My perspective when it comes to the development of WooCommerce stores is that while it is always a good thing when the store is beautiful, feature-rich, or anything else, ultimately, its goal is to process transactions and earn profit. This is why I want to focus in on the page speed aspect of CDNs. CDNs can help with many other items, but when it comes to business, they matter because page speed matters. If you are interested in the nuts and bolts of how CDNs work and the Hostdedi CDN, I would recommend our knowledge base article on CDNs instead.

One last note on page speed

We’re not done talking about page speed yet. 

While this article will cover CDNs, there are many other strategies for improving your page load times and using a CDN is only one of them. The Hostdedi blog contains many resources on how to speed up your store.  A lot of the time our recommendations are simple: change hosts to a high-quality host, optimize your images, implement intelligent caching, etc. All of these components are important, and no single factor will make a page fast, but all of them together working in harmony will.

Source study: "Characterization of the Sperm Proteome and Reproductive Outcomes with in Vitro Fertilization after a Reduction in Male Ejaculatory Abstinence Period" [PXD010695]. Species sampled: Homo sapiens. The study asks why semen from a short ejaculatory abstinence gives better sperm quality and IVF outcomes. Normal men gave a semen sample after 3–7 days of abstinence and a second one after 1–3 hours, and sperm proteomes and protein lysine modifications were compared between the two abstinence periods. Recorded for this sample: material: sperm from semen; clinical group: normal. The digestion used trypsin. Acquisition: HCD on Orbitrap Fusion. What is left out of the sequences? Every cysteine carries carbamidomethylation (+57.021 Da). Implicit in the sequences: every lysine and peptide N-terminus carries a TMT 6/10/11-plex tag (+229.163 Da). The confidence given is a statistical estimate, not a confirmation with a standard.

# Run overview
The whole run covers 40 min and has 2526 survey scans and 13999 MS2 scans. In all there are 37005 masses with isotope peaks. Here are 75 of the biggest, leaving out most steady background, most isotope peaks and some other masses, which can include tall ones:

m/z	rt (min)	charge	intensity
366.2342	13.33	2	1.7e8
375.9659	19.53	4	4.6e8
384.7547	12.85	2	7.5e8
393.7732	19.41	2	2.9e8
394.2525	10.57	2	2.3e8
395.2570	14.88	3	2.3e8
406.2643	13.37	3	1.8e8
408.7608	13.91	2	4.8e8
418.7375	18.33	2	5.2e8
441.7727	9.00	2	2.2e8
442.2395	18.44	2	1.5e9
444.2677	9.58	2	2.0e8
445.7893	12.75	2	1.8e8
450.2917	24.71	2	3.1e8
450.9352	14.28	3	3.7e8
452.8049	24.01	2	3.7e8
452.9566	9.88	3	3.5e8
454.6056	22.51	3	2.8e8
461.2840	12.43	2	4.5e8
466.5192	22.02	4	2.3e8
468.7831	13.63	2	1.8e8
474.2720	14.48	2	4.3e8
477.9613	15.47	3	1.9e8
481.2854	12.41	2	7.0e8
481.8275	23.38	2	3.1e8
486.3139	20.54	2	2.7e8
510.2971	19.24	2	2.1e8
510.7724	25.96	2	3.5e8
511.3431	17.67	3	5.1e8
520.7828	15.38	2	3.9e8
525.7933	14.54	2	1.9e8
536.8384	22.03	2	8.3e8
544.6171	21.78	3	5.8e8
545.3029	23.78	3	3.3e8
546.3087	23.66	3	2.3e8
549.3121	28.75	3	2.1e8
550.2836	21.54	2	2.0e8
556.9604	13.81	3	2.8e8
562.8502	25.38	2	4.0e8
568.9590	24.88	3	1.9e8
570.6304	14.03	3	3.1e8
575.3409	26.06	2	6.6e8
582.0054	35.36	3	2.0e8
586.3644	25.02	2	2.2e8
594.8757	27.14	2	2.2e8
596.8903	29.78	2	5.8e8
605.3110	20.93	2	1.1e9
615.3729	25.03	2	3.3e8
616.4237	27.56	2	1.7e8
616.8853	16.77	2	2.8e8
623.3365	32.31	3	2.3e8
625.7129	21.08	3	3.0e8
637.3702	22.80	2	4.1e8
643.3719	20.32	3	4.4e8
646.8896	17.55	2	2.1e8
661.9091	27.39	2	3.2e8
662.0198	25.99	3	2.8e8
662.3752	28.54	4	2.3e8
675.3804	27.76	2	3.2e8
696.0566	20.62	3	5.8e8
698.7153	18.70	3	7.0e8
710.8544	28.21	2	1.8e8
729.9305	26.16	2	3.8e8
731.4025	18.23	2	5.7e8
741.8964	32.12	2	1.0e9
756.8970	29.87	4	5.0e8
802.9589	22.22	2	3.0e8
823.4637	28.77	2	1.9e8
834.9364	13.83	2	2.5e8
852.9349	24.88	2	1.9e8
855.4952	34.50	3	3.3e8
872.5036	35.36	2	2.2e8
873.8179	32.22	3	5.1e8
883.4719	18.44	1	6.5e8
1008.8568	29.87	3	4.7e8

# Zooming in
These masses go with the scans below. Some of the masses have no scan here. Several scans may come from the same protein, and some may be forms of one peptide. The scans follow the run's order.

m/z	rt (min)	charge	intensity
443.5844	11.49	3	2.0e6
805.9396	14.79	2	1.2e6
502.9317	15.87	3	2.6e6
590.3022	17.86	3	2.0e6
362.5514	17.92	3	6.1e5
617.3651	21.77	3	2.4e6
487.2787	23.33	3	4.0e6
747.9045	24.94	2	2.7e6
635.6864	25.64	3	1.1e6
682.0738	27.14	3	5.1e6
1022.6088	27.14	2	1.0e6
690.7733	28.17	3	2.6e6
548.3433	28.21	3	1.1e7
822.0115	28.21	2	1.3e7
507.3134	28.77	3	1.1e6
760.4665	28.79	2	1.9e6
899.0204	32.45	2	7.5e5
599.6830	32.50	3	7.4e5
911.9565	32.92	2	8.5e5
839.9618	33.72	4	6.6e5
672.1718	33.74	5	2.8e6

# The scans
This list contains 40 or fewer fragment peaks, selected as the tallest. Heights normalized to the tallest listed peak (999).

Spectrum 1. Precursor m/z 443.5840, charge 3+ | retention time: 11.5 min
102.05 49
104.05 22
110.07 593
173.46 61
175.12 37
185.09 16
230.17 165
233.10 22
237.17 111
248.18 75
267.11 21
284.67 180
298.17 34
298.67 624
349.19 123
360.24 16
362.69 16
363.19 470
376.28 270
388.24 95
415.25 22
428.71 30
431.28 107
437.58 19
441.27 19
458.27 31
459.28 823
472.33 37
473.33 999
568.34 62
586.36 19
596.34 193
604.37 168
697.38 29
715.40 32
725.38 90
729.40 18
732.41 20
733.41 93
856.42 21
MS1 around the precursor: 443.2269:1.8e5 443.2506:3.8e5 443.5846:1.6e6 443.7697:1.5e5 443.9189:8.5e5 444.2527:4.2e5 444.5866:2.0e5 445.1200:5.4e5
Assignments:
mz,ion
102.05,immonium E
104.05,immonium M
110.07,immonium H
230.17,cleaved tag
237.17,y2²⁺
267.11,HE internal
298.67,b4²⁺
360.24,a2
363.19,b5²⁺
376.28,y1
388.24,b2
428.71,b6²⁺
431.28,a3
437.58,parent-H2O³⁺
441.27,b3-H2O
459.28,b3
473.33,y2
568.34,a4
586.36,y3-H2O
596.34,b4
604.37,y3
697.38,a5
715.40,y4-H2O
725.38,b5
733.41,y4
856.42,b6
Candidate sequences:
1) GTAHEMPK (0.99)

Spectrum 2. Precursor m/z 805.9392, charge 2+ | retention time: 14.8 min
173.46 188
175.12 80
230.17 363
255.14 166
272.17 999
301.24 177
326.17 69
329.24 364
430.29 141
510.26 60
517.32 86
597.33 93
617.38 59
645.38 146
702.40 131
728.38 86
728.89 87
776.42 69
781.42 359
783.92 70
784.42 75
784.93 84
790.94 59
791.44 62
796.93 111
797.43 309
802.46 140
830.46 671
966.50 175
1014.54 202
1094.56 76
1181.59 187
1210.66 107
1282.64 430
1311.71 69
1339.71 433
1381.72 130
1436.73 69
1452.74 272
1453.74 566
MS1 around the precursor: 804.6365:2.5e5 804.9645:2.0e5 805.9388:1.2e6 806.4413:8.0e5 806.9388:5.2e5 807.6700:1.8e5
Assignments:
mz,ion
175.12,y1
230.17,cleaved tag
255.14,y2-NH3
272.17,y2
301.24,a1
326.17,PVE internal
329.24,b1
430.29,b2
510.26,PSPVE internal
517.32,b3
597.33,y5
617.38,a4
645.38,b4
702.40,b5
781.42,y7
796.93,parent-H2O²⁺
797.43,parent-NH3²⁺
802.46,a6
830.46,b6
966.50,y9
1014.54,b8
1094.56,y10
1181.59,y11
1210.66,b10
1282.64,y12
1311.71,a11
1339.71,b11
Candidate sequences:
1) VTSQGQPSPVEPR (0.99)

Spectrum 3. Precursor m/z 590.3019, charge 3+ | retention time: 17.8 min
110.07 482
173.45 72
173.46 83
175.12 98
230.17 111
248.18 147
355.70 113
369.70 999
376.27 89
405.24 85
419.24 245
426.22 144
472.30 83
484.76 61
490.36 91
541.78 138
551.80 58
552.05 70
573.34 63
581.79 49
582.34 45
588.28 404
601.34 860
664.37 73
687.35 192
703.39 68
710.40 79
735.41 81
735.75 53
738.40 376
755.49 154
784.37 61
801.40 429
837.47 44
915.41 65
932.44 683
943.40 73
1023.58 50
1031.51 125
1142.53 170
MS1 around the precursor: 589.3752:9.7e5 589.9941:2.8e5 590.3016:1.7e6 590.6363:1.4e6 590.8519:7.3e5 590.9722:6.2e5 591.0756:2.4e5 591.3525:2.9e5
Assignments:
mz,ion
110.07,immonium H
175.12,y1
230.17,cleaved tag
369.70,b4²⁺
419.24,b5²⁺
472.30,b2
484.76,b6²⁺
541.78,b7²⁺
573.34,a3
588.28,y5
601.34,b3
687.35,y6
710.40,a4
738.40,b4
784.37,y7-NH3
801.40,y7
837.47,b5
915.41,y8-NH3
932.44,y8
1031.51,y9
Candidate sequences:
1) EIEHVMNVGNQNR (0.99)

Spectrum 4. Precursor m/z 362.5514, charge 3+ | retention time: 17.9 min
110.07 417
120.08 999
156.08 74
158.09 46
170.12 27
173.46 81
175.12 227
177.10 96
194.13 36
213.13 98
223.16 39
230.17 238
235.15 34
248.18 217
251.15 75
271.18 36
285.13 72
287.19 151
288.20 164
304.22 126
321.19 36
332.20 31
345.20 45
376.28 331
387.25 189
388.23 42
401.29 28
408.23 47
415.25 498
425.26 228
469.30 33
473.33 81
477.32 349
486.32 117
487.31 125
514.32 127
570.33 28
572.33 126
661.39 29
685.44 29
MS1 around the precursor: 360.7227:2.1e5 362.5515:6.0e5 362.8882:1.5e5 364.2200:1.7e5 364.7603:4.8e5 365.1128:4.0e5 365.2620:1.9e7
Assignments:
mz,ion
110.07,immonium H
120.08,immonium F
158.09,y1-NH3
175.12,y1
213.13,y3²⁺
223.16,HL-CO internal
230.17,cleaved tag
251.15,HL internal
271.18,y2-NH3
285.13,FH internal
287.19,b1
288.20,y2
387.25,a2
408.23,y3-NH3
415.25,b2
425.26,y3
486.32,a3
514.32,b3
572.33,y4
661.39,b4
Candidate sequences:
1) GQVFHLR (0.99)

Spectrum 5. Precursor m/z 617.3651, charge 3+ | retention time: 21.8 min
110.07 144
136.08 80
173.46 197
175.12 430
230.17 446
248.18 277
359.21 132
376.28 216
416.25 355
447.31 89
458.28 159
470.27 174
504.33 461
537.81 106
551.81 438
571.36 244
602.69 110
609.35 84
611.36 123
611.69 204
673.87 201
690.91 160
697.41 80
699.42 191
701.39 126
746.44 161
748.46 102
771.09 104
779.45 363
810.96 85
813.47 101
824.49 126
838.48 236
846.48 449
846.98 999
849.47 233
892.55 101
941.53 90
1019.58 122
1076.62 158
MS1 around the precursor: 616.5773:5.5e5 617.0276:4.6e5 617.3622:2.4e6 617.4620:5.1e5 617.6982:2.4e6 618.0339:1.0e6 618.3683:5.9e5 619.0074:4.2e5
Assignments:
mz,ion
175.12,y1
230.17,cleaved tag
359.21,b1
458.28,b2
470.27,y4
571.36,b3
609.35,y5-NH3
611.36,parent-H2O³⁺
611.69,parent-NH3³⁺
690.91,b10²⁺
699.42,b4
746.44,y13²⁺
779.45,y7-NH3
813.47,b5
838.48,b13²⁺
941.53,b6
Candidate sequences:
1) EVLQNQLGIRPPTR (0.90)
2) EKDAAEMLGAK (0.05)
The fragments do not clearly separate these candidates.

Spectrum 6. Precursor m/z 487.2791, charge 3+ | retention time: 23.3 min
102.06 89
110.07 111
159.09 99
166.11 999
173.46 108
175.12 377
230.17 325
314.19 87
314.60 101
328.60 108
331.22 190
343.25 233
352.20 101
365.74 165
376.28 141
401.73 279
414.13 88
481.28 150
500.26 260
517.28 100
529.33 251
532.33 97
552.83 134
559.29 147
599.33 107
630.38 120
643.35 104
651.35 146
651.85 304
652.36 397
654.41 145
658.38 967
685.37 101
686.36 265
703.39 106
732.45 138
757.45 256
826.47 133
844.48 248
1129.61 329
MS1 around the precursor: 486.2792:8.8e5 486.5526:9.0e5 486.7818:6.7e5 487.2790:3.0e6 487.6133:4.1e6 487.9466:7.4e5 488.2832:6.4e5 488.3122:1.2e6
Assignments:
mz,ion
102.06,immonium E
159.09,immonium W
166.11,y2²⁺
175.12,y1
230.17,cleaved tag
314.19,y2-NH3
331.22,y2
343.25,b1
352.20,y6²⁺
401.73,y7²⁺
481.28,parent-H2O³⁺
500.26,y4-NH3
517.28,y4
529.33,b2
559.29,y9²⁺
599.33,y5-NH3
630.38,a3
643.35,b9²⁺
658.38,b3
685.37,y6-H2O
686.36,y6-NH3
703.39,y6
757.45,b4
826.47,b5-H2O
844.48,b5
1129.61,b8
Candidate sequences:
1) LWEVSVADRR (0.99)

These “how to speed up your store” lists almost always inevitably include activate a CDN. It is generally well-known and accepted, but do you fully understand how it works? So, we wanted to dig into what activating a CDN actually looks like for a store owner focused on growth. That way, store owners can start to see CDNs how I see them: an excellent tool for growing revenue and retaining customers.

What is a content delivery network (CDN)?

CDN stands for content delivery network. All that it is from a technical standpoint is a way to distribute the work of delivering content to your web browser, and therefore to your eyes, as the end-user. Think about it this way in a traditional method of content delivery: everything is coming from one source. Maybe you can compare it to a single stream of water. A stream is usually only a certain width — based on the robustness of the source — and that means that you’re going to get water at the rate that that one tube can deliver water.